We have compiled a list of Frequently Asked Questions (FAQs) about PrEP. To see the answer, click on the questions below...

  • How does PrEP work?
    • HIV infects a person's body by making copies of itself inside the person's bloodstream. PrEP medication attaches to the virus and stops it from being able to make those copies. If you are taking PrEP and are exposed to HIV, it is less likely that the virus will be able to multiply in your cells, so there is a lower chance that you will become infected.
  • How do you take PrEP?
    • If you are taking PrEP, you need to take one pill, once-a-day, every day. It is very important that you remember to take your pill every day. You can take the pill at whatever time is good for you, and you can take it with or without food.
  • What are the medications in PrEP
    • Right now, the only medication that has been approved for PrEP is called Truvada. Truvada includes 300 mg of tenofovir (TDF) and 200 mg of emtricitabine (FTC). Truvada should be stored at room temperature (not in the fridge, over the stove, or in a hot car).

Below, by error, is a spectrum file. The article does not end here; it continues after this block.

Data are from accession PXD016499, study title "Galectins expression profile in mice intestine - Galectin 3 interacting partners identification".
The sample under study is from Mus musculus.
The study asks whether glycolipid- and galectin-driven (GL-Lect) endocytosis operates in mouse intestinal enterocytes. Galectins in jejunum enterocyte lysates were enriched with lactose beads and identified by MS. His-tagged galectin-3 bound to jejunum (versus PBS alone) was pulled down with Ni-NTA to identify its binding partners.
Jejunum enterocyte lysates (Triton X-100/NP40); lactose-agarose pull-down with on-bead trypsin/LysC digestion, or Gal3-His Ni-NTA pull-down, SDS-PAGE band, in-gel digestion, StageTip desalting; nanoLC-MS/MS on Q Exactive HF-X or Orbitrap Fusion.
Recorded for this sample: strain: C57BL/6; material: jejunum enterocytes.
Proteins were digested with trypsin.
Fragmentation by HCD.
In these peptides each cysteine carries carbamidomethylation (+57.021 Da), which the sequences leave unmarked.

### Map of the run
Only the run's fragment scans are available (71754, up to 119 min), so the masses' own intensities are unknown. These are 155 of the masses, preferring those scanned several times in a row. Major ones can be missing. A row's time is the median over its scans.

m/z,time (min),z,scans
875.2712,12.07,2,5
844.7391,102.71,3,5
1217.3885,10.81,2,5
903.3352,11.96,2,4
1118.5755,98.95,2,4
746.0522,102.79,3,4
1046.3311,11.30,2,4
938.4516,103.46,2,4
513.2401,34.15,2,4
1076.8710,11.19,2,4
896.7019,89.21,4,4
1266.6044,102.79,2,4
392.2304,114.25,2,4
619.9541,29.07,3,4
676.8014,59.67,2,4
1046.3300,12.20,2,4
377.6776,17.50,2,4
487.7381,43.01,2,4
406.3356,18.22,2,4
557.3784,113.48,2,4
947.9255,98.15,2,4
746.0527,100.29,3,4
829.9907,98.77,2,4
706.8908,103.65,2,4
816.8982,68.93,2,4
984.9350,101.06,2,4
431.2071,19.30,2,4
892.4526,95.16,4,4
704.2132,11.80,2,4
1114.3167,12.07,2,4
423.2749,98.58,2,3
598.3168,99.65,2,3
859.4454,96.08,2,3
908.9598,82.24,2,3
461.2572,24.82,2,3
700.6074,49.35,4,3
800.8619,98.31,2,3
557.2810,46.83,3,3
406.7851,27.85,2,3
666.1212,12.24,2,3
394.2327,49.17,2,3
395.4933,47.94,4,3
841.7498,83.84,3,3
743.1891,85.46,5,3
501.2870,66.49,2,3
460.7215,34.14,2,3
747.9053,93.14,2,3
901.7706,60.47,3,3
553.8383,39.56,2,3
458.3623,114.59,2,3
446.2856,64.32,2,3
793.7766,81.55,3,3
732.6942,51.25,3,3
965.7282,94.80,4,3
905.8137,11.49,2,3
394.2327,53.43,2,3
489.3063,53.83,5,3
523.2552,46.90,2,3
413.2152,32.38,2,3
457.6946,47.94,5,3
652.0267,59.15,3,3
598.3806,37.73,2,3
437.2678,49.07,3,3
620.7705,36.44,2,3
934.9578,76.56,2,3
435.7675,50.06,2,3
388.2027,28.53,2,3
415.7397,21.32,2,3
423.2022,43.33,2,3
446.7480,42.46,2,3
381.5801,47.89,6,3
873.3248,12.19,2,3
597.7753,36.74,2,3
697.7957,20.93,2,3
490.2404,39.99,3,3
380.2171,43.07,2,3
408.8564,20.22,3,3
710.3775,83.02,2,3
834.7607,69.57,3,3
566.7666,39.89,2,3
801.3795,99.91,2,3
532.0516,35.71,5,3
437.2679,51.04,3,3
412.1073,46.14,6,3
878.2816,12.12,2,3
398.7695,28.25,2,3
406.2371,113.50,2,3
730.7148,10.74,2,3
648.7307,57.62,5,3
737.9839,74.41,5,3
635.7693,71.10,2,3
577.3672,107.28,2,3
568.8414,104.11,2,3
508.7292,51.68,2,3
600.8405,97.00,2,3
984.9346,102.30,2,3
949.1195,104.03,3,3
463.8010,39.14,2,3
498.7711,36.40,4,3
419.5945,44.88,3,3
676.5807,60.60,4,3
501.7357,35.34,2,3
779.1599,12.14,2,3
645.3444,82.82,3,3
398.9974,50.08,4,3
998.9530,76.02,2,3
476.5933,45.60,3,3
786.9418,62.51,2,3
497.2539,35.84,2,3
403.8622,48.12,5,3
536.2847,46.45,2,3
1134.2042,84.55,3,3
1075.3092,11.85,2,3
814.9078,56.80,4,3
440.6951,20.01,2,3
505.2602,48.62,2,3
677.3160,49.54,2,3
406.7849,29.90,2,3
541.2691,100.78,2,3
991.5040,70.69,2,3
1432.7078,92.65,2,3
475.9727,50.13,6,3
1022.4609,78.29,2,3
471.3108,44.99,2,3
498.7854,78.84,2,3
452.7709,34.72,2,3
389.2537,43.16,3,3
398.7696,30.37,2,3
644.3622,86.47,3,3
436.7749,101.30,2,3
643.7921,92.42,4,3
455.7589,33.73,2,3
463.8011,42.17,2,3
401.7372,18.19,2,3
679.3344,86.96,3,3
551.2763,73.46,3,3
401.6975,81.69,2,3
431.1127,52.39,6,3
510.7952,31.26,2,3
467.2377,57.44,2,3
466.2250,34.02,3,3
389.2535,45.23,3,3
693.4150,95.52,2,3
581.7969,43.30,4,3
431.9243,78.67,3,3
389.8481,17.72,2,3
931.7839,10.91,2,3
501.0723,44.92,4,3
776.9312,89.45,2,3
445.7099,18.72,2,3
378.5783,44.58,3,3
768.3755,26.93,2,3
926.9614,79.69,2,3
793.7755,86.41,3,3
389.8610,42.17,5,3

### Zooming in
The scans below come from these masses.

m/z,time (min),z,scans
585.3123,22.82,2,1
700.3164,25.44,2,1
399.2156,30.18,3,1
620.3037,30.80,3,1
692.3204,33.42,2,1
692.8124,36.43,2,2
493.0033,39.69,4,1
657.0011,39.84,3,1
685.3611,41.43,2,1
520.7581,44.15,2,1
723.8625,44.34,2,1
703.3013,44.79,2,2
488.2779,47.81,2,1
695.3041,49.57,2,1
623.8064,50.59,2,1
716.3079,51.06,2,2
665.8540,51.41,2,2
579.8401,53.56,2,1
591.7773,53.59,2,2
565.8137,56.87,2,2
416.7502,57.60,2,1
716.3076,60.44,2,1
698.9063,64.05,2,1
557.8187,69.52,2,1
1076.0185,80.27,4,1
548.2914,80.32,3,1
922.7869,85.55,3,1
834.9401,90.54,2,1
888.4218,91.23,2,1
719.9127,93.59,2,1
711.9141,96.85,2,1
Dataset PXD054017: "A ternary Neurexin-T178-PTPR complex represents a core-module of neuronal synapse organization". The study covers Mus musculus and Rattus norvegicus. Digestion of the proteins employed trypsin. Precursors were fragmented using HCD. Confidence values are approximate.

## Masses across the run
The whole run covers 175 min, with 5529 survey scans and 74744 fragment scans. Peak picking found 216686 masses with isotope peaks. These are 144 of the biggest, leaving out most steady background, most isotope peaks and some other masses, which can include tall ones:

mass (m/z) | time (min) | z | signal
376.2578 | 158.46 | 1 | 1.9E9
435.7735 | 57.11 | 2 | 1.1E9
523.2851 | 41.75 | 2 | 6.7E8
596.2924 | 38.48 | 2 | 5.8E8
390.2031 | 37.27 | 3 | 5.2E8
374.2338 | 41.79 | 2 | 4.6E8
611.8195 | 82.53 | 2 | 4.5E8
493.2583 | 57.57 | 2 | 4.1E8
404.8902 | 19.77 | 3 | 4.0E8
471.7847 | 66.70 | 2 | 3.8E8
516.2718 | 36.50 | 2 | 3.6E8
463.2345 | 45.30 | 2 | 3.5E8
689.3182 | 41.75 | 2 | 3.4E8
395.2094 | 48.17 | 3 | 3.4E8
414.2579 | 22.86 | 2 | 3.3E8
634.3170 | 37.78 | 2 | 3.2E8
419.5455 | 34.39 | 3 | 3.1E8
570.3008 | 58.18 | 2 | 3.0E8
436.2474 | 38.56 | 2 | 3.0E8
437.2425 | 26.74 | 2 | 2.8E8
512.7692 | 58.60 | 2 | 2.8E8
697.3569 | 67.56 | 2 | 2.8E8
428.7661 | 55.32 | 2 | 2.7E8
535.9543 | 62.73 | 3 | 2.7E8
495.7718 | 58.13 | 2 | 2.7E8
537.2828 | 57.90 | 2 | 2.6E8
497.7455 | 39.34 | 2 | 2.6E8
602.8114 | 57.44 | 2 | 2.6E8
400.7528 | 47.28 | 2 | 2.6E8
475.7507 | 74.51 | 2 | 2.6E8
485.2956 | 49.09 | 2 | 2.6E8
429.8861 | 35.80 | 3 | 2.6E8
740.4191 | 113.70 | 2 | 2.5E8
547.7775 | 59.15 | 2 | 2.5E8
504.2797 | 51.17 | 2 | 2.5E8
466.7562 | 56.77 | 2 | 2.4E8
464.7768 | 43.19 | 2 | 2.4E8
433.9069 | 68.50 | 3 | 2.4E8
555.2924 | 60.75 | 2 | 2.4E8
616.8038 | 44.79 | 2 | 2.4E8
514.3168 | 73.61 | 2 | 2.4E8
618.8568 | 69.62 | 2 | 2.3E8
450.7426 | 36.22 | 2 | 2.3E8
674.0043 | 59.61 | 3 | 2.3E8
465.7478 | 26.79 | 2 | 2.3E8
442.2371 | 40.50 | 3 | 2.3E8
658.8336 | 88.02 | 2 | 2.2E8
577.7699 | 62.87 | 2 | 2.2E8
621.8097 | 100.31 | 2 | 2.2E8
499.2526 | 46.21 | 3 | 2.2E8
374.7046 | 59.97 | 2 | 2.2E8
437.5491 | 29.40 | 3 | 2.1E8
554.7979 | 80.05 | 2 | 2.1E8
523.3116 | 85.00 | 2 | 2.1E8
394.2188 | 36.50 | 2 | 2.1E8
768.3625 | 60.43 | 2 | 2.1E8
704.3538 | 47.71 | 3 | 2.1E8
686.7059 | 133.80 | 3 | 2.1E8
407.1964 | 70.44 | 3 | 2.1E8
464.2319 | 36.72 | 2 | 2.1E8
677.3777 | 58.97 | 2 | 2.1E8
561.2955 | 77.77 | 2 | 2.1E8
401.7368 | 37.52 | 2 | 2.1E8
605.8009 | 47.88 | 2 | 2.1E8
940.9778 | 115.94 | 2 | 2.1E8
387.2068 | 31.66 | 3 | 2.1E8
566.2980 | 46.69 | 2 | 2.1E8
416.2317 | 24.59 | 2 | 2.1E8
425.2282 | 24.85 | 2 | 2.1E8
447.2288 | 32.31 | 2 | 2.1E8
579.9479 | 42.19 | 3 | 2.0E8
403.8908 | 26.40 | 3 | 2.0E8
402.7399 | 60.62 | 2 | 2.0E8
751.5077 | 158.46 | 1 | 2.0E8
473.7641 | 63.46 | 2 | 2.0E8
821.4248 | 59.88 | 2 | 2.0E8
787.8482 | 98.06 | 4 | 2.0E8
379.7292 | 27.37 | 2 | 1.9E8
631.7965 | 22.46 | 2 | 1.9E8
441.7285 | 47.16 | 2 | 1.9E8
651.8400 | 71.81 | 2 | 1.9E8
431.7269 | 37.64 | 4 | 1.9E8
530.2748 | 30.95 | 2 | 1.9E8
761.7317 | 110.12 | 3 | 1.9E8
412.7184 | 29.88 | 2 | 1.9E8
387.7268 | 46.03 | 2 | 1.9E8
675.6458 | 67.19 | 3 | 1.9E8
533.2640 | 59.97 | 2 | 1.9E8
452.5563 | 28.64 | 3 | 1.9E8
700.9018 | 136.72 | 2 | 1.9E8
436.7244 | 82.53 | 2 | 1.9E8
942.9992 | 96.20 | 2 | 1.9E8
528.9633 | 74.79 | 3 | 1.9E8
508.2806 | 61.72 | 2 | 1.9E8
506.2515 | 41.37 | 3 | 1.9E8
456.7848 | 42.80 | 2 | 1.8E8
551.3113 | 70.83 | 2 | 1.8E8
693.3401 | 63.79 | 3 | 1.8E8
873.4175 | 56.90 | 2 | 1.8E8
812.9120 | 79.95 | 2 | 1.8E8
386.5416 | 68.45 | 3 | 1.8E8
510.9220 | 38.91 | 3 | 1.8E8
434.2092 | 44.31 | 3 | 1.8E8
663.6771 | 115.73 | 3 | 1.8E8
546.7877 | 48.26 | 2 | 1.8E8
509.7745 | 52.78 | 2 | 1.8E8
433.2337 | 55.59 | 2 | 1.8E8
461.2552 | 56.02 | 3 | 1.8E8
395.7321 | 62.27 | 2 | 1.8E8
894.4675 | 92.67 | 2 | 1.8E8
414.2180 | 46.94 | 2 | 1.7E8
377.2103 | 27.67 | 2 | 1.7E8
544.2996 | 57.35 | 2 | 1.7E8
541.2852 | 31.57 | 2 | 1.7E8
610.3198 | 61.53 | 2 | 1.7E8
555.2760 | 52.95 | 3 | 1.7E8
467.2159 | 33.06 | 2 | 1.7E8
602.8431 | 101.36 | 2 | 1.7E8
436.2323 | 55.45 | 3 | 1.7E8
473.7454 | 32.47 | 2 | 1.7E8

• What are the side effects of PrEP?
    • Many people on PrEP don't report any side effects, but the most common side effects are nausea, gas, bloating, stomach cramps, and headaches. These symptoms often get better or go away completely within the first two months of taking PrEP. There are some over-the-counter and home remedies that can help with these symptoms.

      There are other side effects of the medication that are rare but are sometimes serious. The medication used in PrEP can cause damage to the kidneys, so your provider will check your kidney function at every visit and will stop PrEP if necessary. The medication has also been found to lower bone density (i.e., bone thickness), which can make someone more vulnerable to fractures.
  • Will taking PrEP make me resistant to HIV medications?